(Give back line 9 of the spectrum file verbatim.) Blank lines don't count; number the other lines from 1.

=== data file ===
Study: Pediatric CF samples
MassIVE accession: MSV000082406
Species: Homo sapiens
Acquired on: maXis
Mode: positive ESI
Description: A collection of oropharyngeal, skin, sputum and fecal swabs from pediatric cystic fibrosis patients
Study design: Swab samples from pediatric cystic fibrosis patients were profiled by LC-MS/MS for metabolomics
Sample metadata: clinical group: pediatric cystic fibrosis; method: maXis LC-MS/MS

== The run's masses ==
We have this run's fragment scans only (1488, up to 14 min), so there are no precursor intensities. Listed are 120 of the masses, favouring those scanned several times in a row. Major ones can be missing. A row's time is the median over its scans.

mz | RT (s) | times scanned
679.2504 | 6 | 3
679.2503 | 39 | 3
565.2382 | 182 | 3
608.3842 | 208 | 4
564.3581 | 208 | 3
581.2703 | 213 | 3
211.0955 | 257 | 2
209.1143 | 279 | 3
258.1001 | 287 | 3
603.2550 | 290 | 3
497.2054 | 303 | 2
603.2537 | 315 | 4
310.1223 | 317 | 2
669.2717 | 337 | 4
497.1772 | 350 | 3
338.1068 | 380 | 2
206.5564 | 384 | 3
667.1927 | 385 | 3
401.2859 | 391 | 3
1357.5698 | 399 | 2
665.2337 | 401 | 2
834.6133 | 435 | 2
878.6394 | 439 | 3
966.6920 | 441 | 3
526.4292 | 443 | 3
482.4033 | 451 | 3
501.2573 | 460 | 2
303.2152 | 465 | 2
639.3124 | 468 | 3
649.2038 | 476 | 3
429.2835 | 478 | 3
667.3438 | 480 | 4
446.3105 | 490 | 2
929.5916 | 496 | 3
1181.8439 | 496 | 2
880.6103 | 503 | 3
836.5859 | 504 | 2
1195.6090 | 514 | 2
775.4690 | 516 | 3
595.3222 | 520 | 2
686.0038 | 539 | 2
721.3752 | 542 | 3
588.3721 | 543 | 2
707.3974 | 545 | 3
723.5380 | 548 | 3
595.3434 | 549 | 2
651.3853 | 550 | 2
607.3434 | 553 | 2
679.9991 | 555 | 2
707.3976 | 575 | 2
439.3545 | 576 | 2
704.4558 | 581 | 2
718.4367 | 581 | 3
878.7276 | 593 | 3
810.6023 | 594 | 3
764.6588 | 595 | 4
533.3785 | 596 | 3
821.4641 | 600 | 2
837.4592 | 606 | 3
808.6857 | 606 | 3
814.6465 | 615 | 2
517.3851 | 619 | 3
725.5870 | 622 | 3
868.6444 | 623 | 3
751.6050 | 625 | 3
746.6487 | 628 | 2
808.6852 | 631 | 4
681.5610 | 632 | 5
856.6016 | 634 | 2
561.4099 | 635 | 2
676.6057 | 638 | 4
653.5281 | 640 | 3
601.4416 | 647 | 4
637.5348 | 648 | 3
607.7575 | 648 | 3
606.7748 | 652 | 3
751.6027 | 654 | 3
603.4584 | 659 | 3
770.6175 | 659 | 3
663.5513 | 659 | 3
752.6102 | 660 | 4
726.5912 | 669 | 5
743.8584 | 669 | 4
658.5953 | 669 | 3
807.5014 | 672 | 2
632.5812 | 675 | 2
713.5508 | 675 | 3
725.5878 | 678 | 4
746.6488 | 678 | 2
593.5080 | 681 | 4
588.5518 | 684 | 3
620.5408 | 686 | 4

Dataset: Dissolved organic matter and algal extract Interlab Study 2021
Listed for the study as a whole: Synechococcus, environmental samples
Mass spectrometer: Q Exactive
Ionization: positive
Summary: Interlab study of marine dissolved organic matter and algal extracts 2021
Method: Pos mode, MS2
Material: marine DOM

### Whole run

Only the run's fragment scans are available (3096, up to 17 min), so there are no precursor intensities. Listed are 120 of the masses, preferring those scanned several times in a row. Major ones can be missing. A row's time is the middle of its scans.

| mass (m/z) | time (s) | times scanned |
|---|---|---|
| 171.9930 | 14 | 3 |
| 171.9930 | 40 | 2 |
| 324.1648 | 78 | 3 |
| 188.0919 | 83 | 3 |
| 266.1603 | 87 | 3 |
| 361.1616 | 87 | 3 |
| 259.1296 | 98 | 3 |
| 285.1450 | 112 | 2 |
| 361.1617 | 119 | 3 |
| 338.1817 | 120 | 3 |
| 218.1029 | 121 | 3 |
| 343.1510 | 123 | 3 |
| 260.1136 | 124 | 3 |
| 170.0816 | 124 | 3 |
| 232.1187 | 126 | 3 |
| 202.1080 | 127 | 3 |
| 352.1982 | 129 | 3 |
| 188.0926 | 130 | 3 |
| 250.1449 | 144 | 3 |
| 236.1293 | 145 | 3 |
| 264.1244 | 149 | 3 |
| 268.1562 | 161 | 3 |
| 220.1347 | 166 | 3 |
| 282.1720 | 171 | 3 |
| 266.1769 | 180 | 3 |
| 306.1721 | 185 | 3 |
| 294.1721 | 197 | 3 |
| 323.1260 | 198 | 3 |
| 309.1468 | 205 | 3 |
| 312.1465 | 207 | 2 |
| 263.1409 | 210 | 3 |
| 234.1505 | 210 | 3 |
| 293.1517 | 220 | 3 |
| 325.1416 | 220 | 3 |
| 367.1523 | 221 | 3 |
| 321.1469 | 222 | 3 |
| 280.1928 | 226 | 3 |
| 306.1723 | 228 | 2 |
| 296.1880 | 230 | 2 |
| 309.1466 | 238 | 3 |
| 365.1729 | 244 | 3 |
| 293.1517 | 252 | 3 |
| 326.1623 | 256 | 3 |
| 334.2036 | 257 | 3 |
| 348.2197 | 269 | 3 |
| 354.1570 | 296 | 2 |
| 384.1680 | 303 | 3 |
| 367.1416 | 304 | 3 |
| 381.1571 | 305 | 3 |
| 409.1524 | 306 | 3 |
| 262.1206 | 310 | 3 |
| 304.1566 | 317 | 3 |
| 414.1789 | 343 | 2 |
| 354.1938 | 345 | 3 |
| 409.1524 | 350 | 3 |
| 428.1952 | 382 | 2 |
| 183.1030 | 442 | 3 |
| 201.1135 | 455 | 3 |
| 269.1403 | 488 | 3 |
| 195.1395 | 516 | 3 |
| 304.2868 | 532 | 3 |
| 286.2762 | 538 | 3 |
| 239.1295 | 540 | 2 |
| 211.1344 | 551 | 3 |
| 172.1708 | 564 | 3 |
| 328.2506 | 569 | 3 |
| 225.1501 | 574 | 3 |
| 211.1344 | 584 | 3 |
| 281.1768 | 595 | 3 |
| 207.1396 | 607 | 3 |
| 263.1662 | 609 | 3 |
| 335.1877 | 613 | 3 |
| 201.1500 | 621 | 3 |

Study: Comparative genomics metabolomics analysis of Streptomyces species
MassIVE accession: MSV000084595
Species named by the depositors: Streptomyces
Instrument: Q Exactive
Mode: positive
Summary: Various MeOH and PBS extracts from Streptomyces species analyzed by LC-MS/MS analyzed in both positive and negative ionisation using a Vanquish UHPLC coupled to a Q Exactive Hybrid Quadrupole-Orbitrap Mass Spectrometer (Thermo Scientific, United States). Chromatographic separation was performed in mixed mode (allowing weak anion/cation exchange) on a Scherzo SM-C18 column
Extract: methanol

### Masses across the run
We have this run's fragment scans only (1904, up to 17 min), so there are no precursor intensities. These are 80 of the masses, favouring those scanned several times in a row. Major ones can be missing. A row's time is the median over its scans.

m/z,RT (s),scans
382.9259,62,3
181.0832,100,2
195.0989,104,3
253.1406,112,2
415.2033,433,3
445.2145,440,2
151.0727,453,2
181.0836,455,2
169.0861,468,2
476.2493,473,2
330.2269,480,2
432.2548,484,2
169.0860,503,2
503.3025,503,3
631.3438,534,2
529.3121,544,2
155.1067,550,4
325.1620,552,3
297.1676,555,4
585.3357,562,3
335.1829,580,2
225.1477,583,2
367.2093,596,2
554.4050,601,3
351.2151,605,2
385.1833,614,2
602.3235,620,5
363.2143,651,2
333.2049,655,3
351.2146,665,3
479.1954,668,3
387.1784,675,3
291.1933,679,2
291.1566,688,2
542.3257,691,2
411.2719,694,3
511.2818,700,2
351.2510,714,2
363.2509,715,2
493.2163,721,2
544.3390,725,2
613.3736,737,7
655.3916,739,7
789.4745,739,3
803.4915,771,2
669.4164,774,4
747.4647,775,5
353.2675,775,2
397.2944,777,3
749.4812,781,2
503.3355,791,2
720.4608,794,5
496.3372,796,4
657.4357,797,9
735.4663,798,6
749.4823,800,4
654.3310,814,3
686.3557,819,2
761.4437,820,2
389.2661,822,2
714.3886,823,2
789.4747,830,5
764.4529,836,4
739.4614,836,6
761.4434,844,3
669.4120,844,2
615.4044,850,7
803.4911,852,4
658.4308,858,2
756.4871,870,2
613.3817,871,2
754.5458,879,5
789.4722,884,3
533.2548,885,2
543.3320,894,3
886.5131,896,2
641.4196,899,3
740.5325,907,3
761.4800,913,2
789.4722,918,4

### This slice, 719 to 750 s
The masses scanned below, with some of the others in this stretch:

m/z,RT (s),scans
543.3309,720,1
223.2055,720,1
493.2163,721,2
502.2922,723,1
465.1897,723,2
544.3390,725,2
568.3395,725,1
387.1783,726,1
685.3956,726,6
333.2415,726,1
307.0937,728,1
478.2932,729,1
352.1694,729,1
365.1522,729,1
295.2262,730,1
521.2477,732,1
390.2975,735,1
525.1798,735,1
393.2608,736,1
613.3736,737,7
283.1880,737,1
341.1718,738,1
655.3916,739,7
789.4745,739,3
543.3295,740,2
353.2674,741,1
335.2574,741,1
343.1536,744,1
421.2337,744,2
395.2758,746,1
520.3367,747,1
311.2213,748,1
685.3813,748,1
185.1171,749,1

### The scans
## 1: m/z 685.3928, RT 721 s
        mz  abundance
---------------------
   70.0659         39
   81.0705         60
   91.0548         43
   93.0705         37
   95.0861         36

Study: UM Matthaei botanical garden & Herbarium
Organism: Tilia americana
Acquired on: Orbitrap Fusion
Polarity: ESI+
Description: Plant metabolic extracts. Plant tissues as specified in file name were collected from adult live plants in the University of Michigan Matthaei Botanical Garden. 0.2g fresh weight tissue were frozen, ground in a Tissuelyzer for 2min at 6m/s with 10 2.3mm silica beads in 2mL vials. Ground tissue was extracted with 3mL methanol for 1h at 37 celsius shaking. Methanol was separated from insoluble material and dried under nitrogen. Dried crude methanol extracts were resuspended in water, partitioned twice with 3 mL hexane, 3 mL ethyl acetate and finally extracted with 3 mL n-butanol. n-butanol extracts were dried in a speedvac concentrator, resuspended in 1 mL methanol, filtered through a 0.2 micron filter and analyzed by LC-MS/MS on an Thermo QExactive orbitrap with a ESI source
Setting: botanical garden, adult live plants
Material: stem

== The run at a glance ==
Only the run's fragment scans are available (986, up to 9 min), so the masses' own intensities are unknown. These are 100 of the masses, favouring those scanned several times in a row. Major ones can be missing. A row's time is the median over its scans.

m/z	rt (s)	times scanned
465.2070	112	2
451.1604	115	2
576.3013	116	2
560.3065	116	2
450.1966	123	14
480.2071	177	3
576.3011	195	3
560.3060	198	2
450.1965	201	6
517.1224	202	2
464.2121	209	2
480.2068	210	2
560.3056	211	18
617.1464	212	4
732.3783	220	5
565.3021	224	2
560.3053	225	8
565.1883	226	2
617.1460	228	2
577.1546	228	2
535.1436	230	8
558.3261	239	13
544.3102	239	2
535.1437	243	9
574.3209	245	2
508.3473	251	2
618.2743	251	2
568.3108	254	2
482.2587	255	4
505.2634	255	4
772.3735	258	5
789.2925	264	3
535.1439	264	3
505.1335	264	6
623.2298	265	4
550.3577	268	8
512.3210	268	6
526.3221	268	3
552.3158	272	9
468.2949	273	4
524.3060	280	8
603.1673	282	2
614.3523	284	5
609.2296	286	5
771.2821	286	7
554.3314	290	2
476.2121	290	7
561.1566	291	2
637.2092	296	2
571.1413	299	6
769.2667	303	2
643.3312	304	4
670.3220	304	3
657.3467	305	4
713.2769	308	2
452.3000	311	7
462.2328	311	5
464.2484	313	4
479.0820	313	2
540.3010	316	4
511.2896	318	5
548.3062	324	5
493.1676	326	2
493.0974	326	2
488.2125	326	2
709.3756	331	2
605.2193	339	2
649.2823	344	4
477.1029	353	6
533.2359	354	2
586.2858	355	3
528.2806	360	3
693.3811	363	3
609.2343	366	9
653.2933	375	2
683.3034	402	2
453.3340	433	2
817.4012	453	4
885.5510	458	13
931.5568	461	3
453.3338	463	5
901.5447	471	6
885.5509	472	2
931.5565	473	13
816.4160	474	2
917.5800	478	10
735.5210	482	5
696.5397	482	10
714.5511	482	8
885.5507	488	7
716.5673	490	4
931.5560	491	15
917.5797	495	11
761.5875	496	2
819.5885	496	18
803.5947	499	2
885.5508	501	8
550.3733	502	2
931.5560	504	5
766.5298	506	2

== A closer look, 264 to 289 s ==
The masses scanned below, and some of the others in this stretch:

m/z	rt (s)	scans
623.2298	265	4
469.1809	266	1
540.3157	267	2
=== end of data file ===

== The run's masses ==